Richy’s ceiling is a No. 4 starter if his stuff shows enough swing-and-miss. If not, he might be a middle relief-type in the majors. Like Sweeney, there’s every chance Richy is nothing more than roster fodder and he wasn’t seen as a guy who had enough of a future in LA. The right-handed pitcher depth chart is pretty deep.

This is an acceptable price to pay for Utley’s offensive potential. He isn’t much with the glove anymore, but he is showing signs of life at the plate.

Yes, he’s in the midst of the worst season of his career — .217/.284/.333 with a 66 wRC+ and -0.5 WAR — but it isn’t all bad. His production is being stifled by a .227 BABIP, but that’s partly because he has dealt with injuries this season and the fact he’s 36 years old. It was just one season ago he was a 4.5-win player.

Utley returned from the disabled list on Aug. 7 and has performed well: .484/.485/.742 with a home run and five doubles in eight games. He’s also hitting the ball harder than at any point of his season.

Small sample sizes for sure, but Utley (likely) isn’t being brought in to play every remaining game at second base. This move was made for what Utley can bring to the Dodgers come October. The Dodgers’ potential playoff bench is scary:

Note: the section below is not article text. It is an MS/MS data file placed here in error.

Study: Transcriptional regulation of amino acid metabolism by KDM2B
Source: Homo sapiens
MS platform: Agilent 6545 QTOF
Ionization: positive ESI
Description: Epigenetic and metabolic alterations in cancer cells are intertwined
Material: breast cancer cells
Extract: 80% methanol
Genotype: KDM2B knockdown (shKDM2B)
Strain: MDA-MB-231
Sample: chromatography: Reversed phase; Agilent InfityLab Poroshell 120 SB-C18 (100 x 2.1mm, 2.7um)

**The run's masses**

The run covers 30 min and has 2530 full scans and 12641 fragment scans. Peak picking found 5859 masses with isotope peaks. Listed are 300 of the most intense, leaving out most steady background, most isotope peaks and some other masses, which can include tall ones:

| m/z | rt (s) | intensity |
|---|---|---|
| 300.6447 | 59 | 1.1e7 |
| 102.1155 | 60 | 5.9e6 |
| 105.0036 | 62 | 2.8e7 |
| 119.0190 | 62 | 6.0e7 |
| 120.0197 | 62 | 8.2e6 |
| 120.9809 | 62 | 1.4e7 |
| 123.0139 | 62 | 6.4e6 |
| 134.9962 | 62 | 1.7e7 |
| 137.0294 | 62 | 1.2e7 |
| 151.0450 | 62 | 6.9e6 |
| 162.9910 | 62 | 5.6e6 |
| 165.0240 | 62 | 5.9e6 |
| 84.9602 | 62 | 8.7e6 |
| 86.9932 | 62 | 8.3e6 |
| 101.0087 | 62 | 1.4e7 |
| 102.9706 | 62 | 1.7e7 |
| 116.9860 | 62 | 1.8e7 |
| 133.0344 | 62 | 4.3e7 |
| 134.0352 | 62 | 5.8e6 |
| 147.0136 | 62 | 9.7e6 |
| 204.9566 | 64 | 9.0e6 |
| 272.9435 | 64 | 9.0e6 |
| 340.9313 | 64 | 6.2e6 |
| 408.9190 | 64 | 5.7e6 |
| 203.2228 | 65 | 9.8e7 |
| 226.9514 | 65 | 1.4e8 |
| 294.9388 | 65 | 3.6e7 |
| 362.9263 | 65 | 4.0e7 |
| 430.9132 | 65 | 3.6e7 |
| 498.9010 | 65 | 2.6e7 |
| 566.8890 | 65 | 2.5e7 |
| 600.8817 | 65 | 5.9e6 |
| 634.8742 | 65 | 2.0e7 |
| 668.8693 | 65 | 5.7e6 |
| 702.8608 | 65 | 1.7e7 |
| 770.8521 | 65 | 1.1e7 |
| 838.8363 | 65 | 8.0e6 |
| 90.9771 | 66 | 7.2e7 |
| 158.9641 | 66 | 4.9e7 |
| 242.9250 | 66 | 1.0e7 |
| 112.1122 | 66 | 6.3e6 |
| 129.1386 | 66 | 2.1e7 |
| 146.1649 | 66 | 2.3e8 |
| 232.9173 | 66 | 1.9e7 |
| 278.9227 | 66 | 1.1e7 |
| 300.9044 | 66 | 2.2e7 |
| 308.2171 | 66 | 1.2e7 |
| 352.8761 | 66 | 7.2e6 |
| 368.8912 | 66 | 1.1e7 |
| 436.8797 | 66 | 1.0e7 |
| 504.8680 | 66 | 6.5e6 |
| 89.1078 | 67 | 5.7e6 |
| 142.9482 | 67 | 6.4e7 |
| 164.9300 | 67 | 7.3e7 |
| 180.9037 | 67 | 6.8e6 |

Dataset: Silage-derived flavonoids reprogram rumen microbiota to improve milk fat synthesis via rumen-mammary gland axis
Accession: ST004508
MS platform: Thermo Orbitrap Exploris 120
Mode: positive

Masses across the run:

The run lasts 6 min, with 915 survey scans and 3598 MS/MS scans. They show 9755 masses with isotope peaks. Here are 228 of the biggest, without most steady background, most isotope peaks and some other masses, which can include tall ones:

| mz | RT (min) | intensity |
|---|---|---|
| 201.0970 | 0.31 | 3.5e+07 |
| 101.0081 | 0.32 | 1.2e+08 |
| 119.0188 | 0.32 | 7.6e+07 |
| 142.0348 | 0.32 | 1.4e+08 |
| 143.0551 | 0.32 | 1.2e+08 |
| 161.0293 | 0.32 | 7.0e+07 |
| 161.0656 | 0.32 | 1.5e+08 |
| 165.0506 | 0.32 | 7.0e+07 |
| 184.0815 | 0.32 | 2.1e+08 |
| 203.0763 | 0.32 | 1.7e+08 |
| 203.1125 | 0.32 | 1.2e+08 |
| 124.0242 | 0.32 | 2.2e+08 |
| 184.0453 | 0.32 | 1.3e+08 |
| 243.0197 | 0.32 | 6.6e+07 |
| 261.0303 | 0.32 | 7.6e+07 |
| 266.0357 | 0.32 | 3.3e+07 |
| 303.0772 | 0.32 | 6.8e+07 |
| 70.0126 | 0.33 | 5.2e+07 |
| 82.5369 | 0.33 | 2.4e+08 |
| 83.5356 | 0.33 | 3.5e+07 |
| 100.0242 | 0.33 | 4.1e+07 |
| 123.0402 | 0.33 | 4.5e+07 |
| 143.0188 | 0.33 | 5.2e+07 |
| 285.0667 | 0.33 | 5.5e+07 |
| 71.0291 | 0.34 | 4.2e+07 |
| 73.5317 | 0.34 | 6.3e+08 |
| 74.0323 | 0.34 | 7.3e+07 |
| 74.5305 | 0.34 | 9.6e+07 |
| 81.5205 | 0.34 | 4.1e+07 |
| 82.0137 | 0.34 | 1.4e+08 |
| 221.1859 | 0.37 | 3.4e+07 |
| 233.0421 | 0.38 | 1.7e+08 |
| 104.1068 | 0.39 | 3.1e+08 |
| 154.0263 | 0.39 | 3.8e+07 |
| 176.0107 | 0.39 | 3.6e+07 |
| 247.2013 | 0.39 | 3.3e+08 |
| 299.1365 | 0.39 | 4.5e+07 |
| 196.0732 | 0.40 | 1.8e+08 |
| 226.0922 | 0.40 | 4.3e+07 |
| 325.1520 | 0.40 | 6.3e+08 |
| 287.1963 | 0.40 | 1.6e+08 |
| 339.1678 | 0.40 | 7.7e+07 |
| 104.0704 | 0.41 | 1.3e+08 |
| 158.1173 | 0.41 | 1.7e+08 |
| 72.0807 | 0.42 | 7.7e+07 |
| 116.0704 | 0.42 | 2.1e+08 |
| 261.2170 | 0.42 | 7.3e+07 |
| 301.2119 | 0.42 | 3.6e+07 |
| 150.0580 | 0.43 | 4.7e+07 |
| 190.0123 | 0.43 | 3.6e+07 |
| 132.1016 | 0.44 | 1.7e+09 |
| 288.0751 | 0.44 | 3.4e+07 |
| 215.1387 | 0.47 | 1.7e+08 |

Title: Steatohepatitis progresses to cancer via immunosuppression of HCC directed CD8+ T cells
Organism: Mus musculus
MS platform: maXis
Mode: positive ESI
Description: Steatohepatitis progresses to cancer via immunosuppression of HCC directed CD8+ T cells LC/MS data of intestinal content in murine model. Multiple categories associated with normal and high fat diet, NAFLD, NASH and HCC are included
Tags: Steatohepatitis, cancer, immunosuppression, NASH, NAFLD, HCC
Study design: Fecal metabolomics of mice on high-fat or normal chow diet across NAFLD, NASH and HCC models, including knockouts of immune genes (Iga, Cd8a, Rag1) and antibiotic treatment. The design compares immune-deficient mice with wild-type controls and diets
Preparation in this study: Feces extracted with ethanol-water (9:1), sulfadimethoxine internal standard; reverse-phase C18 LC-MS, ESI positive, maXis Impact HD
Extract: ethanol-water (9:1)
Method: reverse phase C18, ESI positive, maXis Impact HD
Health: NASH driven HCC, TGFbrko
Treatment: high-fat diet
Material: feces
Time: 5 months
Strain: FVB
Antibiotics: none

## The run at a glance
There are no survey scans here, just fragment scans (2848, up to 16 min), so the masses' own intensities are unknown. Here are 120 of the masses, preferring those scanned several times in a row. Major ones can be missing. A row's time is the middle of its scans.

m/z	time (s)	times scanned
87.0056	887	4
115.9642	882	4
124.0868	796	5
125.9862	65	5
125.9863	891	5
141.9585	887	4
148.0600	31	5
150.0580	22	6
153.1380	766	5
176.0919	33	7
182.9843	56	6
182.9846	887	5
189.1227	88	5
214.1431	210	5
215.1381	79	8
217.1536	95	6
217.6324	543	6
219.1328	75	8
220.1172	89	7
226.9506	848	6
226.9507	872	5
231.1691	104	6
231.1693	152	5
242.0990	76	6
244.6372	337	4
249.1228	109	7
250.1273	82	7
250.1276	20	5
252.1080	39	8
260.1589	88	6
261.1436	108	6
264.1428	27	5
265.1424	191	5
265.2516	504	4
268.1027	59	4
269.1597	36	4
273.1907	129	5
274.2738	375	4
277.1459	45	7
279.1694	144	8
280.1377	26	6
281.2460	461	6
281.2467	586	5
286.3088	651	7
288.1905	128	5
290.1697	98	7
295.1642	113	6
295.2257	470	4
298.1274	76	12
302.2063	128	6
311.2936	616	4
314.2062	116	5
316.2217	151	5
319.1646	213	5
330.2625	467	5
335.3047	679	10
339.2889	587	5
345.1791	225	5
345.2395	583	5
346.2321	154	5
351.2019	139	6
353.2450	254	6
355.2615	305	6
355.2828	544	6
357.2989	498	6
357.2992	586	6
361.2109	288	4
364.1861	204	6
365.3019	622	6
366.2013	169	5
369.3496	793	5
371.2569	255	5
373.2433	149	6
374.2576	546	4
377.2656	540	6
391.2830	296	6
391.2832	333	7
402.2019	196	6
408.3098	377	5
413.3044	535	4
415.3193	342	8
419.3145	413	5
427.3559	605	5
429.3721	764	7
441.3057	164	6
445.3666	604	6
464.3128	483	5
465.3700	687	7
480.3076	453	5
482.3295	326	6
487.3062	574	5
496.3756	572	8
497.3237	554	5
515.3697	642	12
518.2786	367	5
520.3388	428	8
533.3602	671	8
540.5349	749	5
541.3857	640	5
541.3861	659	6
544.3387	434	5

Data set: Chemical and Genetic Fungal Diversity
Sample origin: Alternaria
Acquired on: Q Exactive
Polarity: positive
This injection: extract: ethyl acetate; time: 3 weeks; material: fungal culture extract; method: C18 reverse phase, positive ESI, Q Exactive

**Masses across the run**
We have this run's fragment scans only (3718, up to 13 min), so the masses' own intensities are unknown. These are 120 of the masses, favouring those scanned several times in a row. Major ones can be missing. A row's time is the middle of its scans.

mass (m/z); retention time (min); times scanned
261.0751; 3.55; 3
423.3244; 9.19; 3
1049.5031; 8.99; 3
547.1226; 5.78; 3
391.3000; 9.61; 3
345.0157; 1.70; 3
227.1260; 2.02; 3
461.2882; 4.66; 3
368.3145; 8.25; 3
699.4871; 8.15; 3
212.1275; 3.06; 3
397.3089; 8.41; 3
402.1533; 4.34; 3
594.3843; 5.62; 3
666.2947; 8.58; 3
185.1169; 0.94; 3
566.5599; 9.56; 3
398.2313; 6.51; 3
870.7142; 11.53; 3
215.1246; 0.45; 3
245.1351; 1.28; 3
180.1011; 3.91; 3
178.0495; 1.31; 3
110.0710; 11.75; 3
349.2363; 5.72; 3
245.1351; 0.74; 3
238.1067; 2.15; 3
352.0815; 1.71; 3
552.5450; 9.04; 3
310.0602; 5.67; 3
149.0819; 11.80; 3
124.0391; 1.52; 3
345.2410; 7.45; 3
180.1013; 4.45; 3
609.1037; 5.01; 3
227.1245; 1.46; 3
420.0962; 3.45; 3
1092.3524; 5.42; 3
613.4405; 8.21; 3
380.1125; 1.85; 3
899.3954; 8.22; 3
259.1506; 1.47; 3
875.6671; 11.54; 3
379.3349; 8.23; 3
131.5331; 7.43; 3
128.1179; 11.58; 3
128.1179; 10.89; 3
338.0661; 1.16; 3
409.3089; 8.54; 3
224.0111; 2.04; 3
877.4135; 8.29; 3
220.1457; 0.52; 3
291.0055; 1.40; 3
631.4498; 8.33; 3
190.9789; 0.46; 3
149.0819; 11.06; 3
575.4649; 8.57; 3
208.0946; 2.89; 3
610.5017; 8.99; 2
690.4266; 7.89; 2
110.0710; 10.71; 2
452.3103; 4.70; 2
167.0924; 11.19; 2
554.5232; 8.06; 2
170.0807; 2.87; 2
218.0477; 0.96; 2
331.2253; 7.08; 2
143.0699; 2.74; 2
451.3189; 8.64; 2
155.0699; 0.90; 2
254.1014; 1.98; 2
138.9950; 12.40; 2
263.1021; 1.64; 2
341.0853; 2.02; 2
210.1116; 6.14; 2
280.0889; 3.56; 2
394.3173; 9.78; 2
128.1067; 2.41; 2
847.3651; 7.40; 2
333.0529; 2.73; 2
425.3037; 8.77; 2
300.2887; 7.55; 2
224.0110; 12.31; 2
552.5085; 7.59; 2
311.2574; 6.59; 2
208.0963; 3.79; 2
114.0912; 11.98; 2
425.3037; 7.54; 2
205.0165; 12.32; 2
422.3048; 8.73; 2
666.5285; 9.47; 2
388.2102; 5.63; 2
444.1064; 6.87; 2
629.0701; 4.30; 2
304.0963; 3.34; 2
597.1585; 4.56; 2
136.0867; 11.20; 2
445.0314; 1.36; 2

This doesn’t even account for Alex Guerrero, who may or may not make it through the season on the roster (I’m betting he will).

As for Utley’s contract, that’s something to consider in all this. He’s owed about $6 million the rest of the season. He has three vesting options at $15 million each year from 2016 through 2018 with a $2 million buyout for 2016. The Phillies sent $4 million to cover a portion of Utley’s remaining 2015 salay and his buyout. But that doesn’t automatically mean the Dodgers will exercise the buyout, though.

Utley has expressed interest in playing beyond this season and preferred to waive his no-trade clause if he had a future with the team to which he was traded. While the Dodgers have Howie Kendrick, he’s a free agent after the season. If Utley performs well enough, there’s a decent chance the Dodgers would exercise the option for 2016 and have their 2016 second base platoon. An Utley/Hernandez platoon wouldn’t be too bad for next season, as long as Utley is producing. But that’s a long way off and ultimately, not likely anyway.

Here’s what Mike wrote about this situation just last week.

“If you want to argue that Utley would be a good veteran addition with postseason experience who could work as a lefty bench compliment to Scott Van Slyke and Alex Guerrero, sure, okay, fine. (Presumably taking Alberto Callaspo‘s roster spot, though that would leave the team thin at third base behind Justin Turner.) But as the regular second baseman? Perhaps we’re underestimating Enrique Hernandez.

Hernandez has started three of the five games at second since Kendrick went down, and with Jose Peraza back in Triple-A, seems likely to get the bulk of the work. You may not have noticed this, but Hernandez has been really, really good, with a .305/.359/.511 line that comes out to a 142 wRC+.”